2013 Calvin Awards: Best Screenplay
By Reagen Sulewski
February 22, 2013
This year's top screenplays, as voted by us, run the gamut of crackerjack storytelling, historical dramas loaded with symbolic meaning, riveting dialog, to quirky personal stories that really came alive thanks to the care invested in the writing. While flash and style may rule the box office today, it's still nothing without the words to start it off.
Which isn't to say that good writing can't have style. Our champion this year, Quentin Tarantino for Django Unchained, is a rather specific example of that. This is Tarantino's first win from us, though the majority of his most acclaimed work predates this site. The story weaves a tremendous number of cinematic and literary tropes together, including westerns, blacksploitation and German opera, of all things, into a coherent whole is nothing short of miraculous. Tarantino not only did that, but made it meaningful commentary on both the power of cinema and some dark periods in American history. This alternatively hyper-verbal and hyper-active film epitomized greatness in screenwriting this year, and was an astounding example of both the sizzle and the steak.
Way back when in 2002, in the first edition of the Calvins on this site, Wes Anderson finished in second place by the closest margin possible in this category for The Royal Tenenbaums. After what you might call a decade-long slump, he's back to (nearly) the top of our charts with Moonrise Kingdom, an almost fairy-tale story of two starcrossed, well, not lovers, but young romantic partners on a remote island in the 1950s. Although loaded with the by-now trademark Andersonian quirks, it's a wonderful story about how while kids are immensely puzzled by this new notion of love, the adults all around them don't necessarily have anything figured out much better.
Todd Kushner's script for Lincoln comes in third for us. Not your typical biopic, instead of taking in the entirety of Abraham Lincoln's life, it focuses in on just one crucial period, which came to define his legacy. And really, did we need to see Young Lincoln learning that slavery was bad? It's a nice change of pace to be treated like adults at a movie. As well, its treatment of the actual issue of slavery and how this was solved made for gripping drama, making what often seems like sepia-toned history come alive like antebellum CSPAN, except with actual principles and stuff.
Fourth spot here belongs to Mark Boal's script for Zero Dark Thirty. In contrast to Lincoln, this script had to deal with a decade of time and a story that is in large part based on false starts, frustration and inaction. He was also handicapped by working with bare ciphers of characters who he couldn't reveal too much about without breaching national security, making this an even harder task. Boal brought all this together into a devastating story about a quest for justice at the expense of self.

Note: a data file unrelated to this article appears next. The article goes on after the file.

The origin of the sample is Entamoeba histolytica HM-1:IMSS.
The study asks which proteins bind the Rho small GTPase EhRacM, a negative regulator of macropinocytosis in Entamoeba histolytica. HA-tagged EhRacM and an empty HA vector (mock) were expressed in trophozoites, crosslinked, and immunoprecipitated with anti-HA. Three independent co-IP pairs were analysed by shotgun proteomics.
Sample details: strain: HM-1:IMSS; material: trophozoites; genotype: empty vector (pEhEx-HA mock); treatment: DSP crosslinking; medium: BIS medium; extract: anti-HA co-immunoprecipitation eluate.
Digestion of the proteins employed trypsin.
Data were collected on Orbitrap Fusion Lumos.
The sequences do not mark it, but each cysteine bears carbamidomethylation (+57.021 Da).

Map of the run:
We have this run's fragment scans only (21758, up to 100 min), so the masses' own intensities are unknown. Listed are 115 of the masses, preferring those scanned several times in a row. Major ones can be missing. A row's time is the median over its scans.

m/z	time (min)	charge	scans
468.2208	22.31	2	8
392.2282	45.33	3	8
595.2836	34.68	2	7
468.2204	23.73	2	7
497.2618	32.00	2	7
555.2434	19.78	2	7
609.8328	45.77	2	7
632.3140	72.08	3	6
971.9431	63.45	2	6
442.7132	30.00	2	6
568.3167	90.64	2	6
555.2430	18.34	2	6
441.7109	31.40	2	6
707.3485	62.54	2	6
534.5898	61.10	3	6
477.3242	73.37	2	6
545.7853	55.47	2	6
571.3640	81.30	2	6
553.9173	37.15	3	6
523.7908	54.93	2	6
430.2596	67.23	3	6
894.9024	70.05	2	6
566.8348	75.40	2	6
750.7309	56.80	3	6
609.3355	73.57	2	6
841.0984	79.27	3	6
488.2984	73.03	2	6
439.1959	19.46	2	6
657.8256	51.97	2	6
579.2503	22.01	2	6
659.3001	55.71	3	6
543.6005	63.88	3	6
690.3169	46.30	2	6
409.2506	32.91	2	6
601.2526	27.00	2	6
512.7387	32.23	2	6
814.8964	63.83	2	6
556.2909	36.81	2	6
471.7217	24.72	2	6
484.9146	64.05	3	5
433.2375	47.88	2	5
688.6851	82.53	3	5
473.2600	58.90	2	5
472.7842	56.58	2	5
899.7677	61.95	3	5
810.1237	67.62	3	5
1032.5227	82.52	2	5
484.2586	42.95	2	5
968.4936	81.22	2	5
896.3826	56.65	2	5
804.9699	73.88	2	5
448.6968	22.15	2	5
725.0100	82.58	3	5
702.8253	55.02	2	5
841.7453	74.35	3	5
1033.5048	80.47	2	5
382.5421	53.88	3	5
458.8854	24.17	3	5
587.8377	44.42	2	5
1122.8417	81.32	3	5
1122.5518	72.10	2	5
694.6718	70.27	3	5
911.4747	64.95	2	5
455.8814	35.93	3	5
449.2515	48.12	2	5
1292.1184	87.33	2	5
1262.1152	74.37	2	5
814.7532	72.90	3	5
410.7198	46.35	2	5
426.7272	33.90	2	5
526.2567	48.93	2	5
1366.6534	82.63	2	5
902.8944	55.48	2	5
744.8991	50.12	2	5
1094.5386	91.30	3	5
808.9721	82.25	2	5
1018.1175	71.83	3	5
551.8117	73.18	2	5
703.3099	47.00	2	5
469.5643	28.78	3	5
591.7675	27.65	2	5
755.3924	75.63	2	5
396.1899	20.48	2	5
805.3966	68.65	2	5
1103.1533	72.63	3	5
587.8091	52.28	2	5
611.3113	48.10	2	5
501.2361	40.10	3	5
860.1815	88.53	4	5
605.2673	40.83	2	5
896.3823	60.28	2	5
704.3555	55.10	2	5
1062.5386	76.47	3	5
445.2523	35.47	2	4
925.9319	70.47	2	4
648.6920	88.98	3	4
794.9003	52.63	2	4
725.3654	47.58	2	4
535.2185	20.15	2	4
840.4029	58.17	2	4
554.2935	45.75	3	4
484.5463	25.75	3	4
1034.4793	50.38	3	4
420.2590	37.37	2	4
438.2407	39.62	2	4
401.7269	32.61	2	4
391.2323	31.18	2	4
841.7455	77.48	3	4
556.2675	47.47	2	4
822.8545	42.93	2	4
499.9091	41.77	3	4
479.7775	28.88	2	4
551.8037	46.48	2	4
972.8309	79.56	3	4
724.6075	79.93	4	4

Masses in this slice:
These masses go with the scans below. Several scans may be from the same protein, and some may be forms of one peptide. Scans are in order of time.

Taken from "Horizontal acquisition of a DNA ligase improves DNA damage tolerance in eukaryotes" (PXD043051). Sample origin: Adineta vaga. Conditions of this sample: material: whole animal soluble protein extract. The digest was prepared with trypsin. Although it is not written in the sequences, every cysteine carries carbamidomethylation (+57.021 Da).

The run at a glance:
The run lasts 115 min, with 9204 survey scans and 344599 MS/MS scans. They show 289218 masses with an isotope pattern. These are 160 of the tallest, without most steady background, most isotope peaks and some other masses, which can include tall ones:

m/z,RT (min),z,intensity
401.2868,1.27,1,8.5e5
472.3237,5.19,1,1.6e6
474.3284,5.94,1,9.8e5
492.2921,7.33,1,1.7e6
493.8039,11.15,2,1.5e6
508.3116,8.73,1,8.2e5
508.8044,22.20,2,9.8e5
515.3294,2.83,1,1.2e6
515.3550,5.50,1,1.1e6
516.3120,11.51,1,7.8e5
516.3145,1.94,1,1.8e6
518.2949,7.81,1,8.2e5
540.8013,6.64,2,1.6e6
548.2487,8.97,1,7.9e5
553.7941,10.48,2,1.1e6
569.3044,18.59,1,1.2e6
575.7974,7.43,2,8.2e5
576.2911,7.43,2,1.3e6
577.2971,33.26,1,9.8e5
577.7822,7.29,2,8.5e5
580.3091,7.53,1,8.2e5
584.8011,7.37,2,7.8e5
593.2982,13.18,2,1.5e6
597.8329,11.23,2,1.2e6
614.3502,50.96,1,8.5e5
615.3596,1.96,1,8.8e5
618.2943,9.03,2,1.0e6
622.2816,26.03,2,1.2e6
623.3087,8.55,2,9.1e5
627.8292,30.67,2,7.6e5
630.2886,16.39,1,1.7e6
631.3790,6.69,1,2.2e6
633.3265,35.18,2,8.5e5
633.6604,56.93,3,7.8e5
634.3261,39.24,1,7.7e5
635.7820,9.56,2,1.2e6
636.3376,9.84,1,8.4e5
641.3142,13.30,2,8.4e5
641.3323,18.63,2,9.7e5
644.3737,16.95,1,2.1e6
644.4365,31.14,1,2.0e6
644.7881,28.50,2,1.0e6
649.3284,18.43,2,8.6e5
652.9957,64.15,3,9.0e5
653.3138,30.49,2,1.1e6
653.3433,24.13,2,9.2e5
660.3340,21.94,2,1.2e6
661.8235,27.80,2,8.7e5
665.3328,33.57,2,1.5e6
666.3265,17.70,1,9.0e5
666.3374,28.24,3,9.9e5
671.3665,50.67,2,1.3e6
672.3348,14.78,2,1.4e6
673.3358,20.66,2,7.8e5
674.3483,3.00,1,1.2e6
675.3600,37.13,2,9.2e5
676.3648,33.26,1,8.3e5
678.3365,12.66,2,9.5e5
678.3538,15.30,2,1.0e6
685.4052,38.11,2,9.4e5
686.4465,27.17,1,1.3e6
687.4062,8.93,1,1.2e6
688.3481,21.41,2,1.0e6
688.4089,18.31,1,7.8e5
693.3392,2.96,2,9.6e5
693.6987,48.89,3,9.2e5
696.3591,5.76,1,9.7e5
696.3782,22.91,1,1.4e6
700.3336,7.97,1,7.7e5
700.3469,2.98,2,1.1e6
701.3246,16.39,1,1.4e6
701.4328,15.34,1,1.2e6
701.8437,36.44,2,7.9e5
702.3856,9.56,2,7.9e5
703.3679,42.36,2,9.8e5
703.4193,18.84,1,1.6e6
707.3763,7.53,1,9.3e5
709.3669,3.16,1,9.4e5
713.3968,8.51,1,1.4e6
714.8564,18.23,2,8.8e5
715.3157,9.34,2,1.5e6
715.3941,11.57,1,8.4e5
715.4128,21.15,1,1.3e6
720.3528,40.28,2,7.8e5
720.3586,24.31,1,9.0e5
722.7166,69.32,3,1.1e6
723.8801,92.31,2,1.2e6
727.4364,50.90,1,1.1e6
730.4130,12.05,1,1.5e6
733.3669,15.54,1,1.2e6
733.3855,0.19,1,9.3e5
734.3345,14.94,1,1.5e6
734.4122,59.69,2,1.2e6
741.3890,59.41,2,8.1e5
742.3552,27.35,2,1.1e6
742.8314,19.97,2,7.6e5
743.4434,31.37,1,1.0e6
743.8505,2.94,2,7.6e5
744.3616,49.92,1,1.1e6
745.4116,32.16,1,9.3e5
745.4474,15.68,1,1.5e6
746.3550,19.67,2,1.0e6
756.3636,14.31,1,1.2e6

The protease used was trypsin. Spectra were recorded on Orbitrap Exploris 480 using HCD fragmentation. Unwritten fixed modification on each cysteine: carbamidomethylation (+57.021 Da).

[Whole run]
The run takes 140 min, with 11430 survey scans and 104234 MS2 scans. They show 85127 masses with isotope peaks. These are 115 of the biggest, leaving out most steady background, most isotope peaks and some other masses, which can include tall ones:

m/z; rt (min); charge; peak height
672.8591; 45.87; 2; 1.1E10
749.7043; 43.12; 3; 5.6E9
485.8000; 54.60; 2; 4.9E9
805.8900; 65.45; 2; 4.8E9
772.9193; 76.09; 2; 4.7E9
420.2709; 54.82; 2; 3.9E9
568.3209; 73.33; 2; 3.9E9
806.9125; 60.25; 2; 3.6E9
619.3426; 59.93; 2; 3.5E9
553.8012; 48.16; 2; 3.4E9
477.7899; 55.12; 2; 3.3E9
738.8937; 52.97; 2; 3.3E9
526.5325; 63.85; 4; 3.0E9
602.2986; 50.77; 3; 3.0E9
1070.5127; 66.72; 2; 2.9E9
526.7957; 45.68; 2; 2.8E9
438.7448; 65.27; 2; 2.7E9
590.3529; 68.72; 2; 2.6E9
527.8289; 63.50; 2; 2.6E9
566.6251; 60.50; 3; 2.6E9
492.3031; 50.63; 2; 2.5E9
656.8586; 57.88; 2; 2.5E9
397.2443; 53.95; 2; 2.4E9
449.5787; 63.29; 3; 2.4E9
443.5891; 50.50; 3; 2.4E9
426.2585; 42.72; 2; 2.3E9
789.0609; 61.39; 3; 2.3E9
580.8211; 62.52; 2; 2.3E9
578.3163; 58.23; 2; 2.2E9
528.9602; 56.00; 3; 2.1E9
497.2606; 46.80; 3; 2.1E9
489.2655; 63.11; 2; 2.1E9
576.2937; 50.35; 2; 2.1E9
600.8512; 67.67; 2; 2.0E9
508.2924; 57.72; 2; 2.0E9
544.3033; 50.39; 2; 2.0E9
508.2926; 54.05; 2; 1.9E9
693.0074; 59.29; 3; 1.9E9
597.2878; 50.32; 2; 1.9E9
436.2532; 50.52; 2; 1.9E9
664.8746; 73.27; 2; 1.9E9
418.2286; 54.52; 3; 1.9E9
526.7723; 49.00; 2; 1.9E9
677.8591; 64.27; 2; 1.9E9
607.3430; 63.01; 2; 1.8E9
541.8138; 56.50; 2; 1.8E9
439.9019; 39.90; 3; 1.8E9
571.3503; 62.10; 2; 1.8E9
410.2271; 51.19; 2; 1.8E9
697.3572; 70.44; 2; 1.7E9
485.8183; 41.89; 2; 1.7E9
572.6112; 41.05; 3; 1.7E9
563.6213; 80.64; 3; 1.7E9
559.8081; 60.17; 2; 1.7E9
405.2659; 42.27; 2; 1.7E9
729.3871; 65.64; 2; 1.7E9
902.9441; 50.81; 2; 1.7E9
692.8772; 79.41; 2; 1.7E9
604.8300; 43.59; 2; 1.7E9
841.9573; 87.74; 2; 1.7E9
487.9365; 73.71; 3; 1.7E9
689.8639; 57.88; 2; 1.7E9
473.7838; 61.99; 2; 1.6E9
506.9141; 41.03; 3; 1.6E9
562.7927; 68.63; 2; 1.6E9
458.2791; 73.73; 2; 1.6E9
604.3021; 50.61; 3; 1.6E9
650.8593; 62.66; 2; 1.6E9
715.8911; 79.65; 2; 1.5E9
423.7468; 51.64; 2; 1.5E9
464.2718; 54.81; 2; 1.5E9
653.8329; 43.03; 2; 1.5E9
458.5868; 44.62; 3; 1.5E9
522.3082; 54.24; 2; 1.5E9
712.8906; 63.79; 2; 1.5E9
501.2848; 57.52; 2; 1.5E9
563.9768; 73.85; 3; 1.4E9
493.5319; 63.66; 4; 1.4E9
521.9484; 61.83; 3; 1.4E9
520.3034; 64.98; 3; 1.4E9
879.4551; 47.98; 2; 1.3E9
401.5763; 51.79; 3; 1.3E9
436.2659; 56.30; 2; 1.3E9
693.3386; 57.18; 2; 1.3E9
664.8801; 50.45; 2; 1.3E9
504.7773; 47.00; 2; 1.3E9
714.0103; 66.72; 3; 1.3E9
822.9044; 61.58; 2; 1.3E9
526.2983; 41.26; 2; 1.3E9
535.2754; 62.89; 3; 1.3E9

Fifth spot goes to Silver Linings Playbook, from David O. Russell. His story of broken and breaking obsessive people finding each other to heal themselves succeeds through excellent characterization and finding the comedic and romantic potential in all these offbeat individuals. I mean, we knew he had an absurd streak, but who knew he was actually funny?
Sixth place has Chris Terrio's script for Argo, which harkens back to some of the best international thriller scripts of all time for its tightly paced story of Americans attempting to escape Iran during the 1979 hostage crisis. Interweaving stories happening in three separate locations simultaneously, it drove the crisis home on a personal level as well as being exhilarating storytelling.
Look, we don't wanna hear about it, Okay? The Avengers is *so* great scripting, from its witty dialog, logically progressing action scenes and brilliant characterization. Call us Joss Whedon fanboys if you must (and honestly, how could we consider it an insult?) but The Avengers had enough script for four movies (hear that Peter Jackson?) and used it to perfection.
The Perks of Being a Wallflower probably suffered a bit from not being seen by all of our voters, but those that did recognized the brilliance of Stephen Chobsky's script, which elevated above the typical teen angst drama, pulling together separate strands of heartbreak and friendship into a devastating reveal. This is one of the year's undiscovered gems.
Sometimes we just want to laugh hysterically and not stop for 90 minutes. Seth McFarlane's script for Ted delivered that, with laughs coming so quickly that we barely had time to process them. Was it kind of his shtick? Sure. But it's great shtick.
Finally, tenth spot gives us John Gatins' script for Flight. Dealing with the aftermath of a plane crash and the condition of its pilot, it was an unflinching look into the darkness of alcoholism and hero worship.
View other awards
Best Overlooked Film
Best Supporting Actor
Best Supporting Actress
Best TV Show
Best Use of Music
|| Django Unchained
|| Moonrise Kingdom
||Wes Anderson/Roman Coppola
|| Zero Dark Thirty
|| Silver Linings Playbook
||David O. Russell
|| Avengers, The
|| Perks of Being a Wallflower, The